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A phobia is a persistent and overwhelming fear of an object, place, situation, feeling or animal. The fear can be incapacitating, if severe then a person might try to organise their life so that they do not have to face the thing that they fear. If this is not possible, then they can suffer considerable distress.

A phobia is more than just a fear. The strength of the fear is usually disproportional to the actual danger posed, and they are very often recognised as something that is irrational.

If you don’t come into contact with the source of your phobia very often, it may not affect your day to day life. However, with some phobias, such as agoraphobia (see below), leading a normal life may be very difficult.

How common are phobias?


Phobias are the most common type of anxiety disorder. It’s estimated that around 10 million people in the UK have a phobia.

They can affect anyone, regardless of age, sex and social background. Some of the most common phobias include:

  • arachnophobia – fear of spiders
  • claustrophobia – fear of confined spaces
  • agoraphobia – fear of open spaces and public places
  • social phobia – fear of social situations



There may not be any symptoms until you come into contact with the source of your phobia, but in some cases just thinking about your fear or phobia can bring on the symptoms.

Phobias are a type of anxiety, therefore the symptoms are very similar. They may include:

  • feeling unsteady, dizzy or light-headed
  • nausea
  • sweating
  • increased heart rate or palpitations
  • shortness of breath
  • trembling or shaking
  • an upset stomach


Types of phobias

There are a many different objects or situations that someone could develop a phobia about. However, phobias can be divided into two main categories:

  • specific or simple phobias
  • complex phobias


Specific or simple phobias

Specific or simple phobias are focused on a particular object, animal, situation or activity. They often develop during childhood or adolescence and may become less severe as you get older.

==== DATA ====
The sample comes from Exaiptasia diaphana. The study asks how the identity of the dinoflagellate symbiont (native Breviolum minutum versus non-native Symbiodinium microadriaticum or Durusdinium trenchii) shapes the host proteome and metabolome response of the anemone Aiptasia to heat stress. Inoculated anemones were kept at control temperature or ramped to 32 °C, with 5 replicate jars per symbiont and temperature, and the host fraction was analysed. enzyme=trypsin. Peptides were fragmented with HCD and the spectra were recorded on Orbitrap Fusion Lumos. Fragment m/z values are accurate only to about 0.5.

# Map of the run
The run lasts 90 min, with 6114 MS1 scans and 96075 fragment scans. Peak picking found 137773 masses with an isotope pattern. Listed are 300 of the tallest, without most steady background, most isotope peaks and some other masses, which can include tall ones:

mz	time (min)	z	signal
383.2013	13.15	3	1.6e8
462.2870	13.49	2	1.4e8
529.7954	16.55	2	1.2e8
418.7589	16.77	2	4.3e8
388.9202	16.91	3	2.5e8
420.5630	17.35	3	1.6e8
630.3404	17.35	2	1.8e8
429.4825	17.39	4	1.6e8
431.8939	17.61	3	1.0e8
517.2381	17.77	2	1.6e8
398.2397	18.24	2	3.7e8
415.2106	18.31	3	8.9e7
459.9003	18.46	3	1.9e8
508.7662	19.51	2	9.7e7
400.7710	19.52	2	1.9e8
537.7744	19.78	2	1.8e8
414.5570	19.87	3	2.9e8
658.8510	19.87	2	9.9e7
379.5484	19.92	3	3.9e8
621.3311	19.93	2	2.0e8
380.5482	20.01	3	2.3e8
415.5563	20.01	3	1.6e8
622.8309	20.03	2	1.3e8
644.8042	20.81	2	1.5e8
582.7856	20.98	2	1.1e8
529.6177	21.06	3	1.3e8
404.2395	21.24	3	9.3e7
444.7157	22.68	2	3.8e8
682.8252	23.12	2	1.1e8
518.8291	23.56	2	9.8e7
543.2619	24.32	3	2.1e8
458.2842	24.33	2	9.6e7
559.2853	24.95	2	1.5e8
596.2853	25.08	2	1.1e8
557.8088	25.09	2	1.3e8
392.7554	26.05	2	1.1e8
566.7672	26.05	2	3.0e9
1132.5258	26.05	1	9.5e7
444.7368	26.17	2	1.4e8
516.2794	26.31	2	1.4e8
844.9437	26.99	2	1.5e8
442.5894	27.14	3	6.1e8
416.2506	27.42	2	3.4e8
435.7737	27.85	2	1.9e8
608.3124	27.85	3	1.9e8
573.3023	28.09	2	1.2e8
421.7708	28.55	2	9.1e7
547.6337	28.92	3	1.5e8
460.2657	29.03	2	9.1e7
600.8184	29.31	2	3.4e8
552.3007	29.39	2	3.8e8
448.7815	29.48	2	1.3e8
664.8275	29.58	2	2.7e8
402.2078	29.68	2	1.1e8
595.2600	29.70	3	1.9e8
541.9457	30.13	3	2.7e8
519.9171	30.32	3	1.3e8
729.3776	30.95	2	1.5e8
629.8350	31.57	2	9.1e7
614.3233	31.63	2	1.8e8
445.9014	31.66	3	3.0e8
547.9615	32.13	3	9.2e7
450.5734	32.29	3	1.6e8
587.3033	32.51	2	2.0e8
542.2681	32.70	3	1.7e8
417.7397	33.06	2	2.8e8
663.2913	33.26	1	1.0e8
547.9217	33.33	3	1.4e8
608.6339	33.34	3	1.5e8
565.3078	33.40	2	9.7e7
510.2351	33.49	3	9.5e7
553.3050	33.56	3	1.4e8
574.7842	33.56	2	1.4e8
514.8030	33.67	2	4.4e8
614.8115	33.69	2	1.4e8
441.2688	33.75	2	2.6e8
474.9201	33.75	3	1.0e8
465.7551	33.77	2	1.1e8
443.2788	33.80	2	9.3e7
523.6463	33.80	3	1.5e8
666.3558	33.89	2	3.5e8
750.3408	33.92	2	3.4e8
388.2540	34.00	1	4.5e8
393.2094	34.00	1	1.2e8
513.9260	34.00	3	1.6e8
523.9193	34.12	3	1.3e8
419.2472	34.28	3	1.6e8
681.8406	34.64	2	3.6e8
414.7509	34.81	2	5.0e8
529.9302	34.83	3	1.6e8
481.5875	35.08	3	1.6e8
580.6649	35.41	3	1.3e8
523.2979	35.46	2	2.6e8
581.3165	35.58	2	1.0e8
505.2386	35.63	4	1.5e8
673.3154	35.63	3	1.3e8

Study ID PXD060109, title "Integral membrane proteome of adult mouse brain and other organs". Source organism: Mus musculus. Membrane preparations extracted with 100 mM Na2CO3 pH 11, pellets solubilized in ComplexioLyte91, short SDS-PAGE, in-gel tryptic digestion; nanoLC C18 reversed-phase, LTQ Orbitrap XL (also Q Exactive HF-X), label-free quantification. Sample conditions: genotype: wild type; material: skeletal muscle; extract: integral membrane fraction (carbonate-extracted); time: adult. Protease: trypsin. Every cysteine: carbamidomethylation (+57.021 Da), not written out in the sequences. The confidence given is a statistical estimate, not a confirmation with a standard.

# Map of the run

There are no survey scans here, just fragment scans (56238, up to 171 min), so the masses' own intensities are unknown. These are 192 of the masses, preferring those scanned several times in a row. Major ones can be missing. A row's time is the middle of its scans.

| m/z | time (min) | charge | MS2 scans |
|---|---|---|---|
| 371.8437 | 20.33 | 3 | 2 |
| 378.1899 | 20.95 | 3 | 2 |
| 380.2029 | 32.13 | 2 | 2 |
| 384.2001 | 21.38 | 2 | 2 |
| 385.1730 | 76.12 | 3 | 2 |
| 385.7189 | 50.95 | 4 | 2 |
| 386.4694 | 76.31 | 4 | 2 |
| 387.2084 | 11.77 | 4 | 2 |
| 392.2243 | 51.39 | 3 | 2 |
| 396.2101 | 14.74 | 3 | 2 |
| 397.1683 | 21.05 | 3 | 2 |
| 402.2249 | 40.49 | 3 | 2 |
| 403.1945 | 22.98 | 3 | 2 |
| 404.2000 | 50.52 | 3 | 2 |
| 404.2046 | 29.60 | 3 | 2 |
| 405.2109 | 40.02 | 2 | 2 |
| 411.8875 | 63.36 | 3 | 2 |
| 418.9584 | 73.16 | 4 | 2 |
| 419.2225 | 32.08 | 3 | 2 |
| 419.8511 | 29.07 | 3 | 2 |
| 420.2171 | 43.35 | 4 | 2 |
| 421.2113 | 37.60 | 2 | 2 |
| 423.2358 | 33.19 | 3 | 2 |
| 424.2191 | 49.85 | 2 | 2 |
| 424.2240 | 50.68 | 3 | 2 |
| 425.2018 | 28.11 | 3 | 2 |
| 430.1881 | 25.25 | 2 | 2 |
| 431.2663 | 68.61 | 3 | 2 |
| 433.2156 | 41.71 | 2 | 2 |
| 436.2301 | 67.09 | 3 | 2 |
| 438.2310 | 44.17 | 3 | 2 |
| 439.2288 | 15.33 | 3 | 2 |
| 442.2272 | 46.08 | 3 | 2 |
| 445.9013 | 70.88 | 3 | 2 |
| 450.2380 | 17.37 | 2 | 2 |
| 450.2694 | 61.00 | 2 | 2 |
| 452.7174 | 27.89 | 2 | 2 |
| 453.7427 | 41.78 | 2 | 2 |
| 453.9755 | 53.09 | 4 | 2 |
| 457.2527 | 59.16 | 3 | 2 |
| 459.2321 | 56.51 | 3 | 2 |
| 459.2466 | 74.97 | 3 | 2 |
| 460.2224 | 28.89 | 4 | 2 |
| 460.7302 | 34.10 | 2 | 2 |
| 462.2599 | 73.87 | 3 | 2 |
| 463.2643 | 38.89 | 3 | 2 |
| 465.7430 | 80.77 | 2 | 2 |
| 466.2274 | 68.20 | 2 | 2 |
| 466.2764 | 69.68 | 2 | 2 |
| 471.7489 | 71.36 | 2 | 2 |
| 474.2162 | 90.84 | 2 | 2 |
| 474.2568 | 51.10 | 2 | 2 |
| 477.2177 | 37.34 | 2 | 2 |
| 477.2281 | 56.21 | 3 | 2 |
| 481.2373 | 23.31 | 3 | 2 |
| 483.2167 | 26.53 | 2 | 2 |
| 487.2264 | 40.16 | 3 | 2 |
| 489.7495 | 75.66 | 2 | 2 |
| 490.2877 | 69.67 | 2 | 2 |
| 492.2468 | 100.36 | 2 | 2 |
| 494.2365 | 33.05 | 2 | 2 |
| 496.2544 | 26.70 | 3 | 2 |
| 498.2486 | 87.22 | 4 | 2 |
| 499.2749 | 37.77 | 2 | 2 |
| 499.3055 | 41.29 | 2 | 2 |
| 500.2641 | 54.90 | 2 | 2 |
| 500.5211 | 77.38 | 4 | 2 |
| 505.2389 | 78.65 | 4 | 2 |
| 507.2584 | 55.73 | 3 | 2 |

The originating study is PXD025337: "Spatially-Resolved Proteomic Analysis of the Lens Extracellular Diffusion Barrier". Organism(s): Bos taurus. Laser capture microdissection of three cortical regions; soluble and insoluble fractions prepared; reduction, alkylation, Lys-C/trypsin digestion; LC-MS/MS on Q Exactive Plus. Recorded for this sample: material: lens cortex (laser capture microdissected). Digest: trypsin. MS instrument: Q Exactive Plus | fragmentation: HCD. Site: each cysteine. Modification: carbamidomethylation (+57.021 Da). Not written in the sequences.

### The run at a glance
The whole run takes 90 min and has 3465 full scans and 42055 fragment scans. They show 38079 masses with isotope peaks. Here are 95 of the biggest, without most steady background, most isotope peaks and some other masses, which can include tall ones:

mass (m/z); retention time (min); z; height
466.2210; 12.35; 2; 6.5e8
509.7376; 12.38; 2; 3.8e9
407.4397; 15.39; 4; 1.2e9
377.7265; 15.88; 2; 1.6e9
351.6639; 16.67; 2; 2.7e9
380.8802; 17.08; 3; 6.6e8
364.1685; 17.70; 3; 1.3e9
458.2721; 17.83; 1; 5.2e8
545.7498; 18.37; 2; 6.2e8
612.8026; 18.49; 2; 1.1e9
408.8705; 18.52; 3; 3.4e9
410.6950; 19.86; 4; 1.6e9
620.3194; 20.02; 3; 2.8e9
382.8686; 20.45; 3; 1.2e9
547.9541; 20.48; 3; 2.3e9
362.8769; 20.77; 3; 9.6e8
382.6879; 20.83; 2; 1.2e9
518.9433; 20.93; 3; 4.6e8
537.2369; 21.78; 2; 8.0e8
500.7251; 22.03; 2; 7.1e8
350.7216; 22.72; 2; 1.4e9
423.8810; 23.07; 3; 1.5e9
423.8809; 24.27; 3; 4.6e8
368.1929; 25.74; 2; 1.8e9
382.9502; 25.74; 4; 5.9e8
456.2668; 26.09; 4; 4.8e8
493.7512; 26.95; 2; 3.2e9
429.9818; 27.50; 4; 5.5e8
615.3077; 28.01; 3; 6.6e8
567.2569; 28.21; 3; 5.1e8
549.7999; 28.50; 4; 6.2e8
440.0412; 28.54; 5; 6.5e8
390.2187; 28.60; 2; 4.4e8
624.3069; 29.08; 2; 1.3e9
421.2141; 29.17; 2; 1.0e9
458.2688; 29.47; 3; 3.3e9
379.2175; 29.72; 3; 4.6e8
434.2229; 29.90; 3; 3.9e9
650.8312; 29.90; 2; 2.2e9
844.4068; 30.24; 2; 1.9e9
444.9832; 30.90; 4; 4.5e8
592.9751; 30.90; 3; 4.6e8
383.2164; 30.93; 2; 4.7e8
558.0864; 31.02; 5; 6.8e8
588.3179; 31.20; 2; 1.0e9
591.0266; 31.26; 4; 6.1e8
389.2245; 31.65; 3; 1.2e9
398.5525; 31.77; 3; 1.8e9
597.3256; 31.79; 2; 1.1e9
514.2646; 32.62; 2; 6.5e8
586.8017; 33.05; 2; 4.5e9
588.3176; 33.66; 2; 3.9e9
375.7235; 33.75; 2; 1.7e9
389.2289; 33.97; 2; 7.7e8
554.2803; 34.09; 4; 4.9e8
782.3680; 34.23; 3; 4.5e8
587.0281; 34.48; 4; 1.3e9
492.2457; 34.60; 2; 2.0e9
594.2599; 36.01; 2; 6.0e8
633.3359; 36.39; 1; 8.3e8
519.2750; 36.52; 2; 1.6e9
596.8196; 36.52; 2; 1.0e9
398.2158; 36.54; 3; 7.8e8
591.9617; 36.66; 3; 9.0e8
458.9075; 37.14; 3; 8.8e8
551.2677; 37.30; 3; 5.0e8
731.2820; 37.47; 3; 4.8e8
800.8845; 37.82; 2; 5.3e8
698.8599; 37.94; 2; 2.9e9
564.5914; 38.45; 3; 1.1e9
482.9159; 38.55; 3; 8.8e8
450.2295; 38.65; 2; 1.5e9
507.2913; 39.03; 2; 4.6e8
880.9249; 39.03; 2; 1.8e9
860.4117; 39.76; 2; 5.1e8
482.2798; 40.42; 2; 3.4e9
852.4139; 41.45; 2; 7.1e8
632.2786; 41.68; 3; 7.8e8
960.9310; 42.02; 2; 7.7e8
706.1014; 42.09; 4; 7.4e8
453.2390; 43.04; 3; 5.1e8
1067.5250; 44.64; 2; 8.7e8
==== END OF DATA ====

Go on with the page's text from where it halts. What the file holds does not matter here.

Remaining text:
Common examples of simple phobias include:

  • animal phobias – such as dogs, spiders, snakes or rodents
  • environmental phobias – such as heights, deep water and germs
  • situational phobias – such as visiting the dentist or flying
  • body based phobias – such as blood, vomit or having injections


Complex phobias

Complex phobias can be more disabling than simple phobias. They tend to develop during adulthood and are often associated with a deep-rooted fear or anxiety about a particular situation or circumstance.


Two common complex phobias are:

  • agoraphobia – when you feel anxious about being in a place or situation where escaping may be difficult if you suffer with panic or anxiety. This can include a fear of open spaces, but can also include avoidance of being alone, being in crowded places, travelling on public transport.
  • social phobia – this is when you feel anxiety in social situations. This can include fear of speaking in front of people, fear of embarrassing yourself in front of other people or being humiliated in public. It can lead to avoidance of things such as eating out or meeting friends.

What causes phobias?


Phobias do not have a single cause, but there are often a number of associated factors. For example:

  • a phobia may be associated with a particular incident or trauma
  • a phobia may be a learned response that a person develops early in life from a parent or brother or sister
  • genetics may play a role – there’s evidence to suggest some people are born with a tendency to be more anxious than others


Treating phobias

Almost all phobias can be successfully treated and cured.

Simple phobias can be treated through gradual exposure to the object, animal, place or situation that causes fear and anxiety. This is known as desensitisation or self-exposure therapy.

Treating complex phobias often takes longer and involves talking therapies, such as counselling, psychotherapy and cognitive behavioural therapy (CBT).

The physical reactions (symptoms) that a person experiences when faced with the object of their fear are real and aren’t simply “all in the head”.

The body reacts to the threat by releasing the hormone, adrenalin, which causes bodily symptoms, such as sweating, trembling, shortness of breath and a rapid heartbeat.

People who are considering getting help to manage a phobia often ask if they will be forced to face the thing that they fear. The answer to this is that in therapy we will never force anyone to do anything, or expect anyone to do something that they do not want to. However, to get over a phobia it will be necessary to face the fear at some point, and we would work with you on finding ways to make this prospect feel safe, manageable and as comfortable as possible. We would work at the pace that you were able to manage.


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1 Contact Us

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2 Meet with us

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3 Make a start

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